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How to run a Trade Union is a method manual for workers who want to form a local union as well as for those who are already organised but who want to progress to get the most out of their trade union activities. The handbook gives concrete advices, ideas and examples from all around the world.
It provides practical information for everyday activities and describes democratic trade union ideology, labour right and the need for global cooperation.
– Trade unions are the largest democratic force on earth! We must use and build our power. But the challenge is to organize, everywhere, says Sharan Burrow, General Secretary of the International
Trade Union Confederation (ITUC).
How to run a trade union can be read here.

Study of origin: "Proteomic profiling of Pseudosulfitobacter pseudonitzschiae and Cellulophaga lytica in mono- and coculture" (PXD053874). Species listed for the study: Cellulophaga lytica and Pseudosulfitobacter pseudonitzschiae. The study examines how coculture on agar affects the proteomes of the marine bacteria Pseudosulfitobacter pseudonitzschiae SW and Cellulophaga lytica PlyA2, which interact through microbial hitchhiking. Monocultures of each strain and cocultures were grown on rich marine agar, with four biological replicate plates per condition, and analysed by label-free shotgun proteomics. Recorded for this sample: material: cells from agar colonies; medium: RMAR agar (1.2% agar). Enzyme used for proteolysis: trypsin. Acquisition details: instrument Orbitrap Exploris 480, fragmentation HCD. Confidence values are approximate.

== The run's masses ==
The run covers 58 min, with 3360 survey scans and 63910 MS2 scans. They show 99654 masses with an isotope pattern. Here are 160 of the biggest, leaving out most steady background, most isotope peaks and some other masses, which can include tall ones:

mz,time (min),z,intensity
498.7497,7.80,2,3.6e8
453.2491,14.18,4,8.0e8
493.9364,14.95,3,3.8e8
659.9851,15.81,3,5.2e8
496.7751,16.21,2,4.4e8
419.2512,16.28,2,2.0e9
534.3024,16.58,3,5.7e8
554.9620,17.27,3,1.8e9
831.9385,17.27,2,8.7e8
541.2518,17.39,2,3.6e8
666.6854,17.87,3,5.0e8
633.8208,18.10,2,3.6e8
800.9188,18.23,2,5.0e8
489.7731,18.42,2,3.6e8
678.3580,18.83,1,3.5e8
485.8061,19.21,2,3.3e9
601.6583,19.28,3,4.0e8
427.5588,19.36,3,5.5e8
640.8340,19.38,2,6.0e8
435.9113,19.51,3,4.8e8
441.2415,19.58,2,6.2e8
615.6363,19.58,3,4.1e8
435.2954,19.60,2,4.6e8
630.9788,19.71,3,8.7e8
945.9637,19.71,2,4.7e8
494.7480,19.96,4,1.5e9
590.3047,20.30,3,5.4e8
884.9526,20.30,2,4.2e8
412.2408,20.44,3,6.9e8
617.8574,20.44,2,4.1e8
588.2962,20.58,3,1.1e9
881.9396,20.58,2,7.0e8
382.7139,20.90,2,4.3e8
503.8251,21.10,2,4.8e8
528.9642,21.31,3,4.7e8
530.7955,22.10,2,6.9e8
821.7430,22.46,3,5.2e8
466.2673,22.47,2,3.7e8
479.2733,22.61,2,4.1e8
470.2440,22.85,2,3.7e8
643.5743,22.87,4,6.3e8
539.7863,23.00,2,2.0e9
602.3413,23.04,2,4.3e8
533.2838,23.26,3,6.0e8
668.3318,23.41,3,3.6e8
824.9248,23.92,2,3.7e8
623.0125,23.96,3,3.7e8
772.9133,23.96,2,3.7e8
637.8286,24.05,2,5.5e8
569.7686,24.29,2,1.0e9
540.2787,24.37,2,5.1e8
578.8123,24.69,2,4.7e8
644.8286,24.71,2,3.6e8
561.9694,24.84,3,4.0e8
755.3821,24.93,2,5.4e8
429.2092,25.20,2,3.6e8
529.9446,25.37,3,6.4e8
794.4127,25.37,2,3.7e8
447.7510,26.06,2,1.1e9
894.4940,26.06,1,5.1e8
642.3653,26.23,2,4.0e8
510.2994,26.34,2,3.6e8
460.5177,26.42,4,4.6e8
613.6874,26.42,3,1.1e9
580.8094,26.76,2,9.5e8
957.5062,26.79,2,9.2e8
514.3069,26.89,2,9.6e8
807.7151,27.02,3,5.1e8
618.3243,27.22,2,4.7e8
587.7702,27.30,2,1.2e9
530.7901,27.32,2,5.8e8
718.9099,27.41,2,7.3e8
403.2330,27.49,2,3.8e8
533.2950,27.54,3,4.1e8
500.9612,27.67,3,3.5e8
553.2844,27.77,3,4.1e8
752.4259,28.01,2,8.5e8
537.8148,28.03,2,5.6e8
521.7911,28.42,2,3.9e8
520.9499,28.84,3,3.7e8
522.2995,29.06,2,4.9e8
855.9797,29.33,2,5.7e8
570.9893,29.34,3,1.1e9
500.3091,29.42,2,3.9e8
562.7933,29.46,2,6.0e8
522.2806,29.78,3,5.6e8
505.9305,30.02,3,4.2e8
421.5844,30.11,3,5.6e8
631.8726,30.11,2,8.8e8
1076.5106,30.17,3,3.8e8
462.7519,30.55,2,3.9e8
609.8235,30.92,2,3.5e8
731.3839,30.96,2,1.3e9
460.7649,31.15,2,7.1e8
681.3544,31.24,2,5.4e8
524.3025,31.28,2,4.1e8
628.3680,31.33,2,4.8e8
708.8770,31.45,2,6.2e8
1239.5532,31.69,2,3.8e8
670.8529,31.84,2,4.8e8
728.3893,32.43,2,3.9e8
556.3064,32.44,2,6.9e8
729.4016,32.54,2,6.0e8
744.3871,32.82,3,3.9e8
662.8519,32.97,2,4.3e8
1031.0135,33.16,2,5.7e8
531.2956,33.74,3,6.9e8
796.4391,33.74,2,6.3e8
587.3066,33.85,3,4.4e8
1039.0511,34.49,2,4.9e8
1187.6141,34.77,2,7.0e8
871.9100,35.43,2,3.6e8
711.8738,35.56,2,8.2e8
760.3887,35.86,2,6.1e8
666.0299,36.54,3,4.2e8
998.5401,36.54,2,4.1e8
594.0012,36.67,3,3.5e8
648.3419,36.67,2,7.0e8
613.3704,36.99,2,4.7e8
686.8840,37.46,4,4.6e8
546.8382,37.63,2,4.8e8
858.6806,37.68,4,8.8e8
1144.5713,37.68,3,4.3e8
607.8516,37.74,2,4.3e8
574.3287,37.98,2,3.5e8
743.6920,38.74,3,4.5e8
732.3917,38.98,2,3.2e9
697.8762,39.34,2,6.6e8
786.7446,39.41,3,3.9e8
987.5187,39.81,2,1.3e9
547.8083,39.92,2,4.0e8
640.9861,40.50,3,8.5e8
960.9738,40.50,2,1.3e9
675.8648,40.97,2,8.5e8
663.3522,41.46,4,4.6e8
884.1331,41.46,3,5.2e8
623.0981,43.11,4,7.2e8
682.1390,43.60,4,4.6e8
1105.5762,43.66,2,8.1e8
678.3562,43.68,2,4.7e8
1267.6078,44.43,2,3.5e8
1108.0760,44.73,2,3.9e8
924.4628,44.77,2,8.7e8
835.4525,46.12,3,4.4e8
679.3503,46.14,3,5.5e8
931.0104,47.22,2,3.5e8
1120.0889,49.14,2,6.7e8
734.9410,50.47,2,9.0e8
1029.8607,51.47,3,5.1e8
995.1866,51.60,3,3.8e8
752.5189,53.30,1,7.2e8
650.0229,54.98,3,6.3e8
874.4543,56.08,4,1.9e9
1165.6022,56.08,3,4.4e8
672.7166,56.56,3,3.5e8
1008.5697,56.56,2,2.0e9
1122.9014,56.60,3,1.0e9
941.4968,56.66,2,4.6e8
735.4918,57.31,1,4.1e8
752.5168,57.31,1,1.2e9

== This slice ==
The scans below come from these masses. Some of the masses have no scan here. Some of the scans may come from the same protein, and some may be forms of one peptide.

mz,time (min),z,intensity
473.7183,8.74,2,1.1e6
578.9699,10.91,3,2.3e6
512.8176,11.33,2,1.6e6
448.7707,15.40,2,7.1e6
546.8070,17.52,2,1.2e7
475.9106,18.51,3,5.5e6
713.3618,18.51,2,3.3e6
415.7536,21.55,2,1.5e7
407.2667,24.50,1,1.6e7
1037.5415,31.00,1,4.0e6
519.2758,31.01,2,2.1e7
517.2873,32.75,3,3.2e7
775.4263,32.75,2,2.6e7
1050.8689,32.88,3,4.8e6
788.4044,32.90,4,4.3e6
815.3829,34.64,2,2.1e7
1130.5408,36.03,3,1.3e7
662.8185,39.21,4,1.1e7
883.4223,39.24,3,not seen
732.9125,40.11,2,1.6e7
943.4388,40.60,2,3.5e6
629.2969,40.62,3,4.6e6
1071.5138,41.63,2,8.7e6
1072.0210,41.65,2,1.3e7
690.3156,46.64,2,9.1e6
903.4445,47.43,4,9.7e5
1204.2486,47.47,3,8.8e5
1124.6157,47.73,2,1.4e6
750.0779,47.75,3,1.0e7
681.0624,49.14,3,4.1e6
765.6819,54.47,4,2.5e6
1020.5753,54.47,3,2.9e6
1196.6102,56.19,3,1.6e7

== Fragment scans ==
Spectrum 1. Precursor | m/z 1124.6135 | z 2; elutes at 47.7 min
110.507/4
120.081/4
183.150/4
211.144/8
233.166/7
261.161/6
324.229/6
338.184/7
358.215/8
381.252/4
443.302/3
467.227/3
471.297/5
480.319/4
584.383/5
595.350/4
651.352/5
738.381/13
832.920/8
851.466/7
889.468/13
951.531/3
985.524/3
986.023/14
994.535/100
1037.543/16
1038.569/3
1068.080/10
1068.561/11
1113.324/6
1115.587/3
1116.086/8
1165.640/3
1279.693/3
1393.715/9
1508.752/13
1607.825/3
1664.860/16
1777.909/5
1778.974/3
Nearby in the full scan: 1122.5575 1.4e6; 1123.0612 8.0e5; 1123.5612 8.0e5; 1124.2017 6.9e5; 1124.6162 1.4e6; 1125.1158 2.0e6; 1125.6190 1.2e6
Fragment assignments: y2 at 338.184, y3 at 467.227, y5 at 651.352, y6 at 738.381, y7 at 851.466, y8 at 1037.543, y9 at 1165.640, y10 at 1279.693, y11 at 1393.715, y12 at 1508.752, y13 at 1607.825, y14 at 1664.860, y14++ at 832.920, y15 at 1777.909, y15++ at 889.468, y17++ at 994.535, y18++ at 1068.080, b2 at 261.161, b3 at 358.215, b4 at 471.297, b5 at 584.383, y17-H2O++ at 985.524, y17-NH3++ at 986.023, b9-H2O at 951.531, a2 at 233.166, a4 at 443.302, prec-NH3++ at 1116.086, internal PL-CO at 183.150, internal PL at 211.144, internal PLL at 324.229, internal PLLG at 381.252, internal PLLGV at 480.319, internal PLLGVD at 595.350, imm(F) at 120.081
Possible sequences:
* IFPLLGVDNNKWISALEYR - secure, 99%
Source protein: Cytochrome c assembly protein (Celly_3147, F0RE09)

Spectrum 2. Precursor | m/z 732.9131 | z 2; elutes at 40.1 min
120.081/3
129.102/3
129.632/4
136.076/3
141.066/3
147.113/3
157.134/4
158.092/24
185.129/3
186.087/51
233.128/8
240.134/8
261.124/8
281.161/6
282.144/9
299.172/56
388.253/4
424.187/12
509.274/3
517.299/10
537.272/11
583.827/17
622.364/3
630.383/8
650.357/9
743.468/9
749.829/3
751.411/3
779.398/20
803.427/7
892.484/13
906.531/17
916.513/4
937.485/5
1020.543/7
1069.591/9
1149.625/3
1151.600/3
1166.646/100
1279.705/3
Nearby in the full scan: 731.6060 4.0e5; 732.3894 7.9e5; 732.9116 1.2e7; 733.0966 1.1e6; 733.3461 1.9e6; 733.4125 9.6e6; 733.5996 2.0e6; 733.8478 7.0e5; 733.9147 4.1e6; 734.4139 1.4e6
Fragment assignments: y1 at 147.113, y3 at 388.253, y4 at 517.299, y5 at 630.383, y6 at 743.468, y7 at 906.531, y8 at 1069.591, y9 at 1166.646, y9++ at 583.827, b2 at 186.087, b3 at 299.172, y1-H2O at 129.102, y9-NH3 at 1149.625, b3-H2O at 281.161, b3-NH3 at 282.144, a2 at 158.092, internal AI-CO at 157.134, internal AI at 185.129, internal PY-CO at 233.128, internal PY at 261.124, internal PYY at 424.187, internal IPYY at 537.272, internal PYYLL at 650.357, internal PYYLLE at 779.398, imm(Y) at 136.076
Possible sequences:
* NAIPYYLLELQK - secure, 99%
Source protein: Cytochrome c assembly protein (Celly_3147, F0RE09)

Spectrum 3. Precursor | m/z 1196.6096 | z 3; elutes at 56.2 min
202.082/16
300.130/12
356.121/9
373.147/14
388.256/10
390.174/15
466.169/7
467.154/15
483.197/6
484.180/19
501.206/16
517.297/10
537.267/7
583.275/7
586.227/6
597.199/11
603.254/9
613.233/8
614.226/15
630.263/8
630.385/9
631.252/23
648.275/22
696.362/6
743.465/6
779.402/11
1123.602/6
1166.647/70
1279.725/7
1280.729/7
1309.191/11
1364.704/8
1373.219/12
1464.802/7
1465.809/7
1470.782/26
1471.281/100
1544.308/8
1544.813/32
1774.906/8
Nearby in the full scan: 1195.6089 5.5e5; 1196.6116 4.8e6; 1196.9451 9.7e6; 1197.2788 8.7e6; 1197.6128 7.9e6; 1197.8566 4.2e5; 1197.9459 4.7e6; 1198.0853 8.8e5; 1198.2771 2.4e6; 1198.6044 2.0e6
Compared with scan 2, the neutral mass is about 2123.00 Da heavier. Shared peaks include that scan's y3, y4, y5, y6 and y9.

Selected printed issues can be ordered from: firstname.lastname@example.org
The handbook is produced by the Olof Palme International Center in cooperation with the Swedish Trade Union Federation (LO).Namibia: Elections 2014 Analysis
The heavens opened on the day Namibia’s 2014 National Elections were announced. The results were released on December 1. A light shower descended on the capital city Windhoek to welcome news of the election of the new President and Members of Parliament. In Africa, rain signals the coming of good things. The showers of blessings came down just moments before the Electoral Commission of Namibia announced the results. The SWAPO ruling party won a landslide 80% majority, leaving the opposition parties trailing hopelessly behind – virtually licking their own proverbial wounds. It was a wide margin of monumental proportions with the ruling party taking 77 seats in the National Assembly, leaving 15 opposition parties to scramble for the remaining 19 positions in the 96 seat chamber. The new official Opposition Party, the Democratic Turnhalle Alliance, got 5 seats; the Rally for Democracy (RDP) got three and the rest sharing one or two remaining seats. SWAPO’s presidential candidate fared even much better than his own party, scoring 87% of the total votes – the highest ever attained by a Namibian presidential candidate.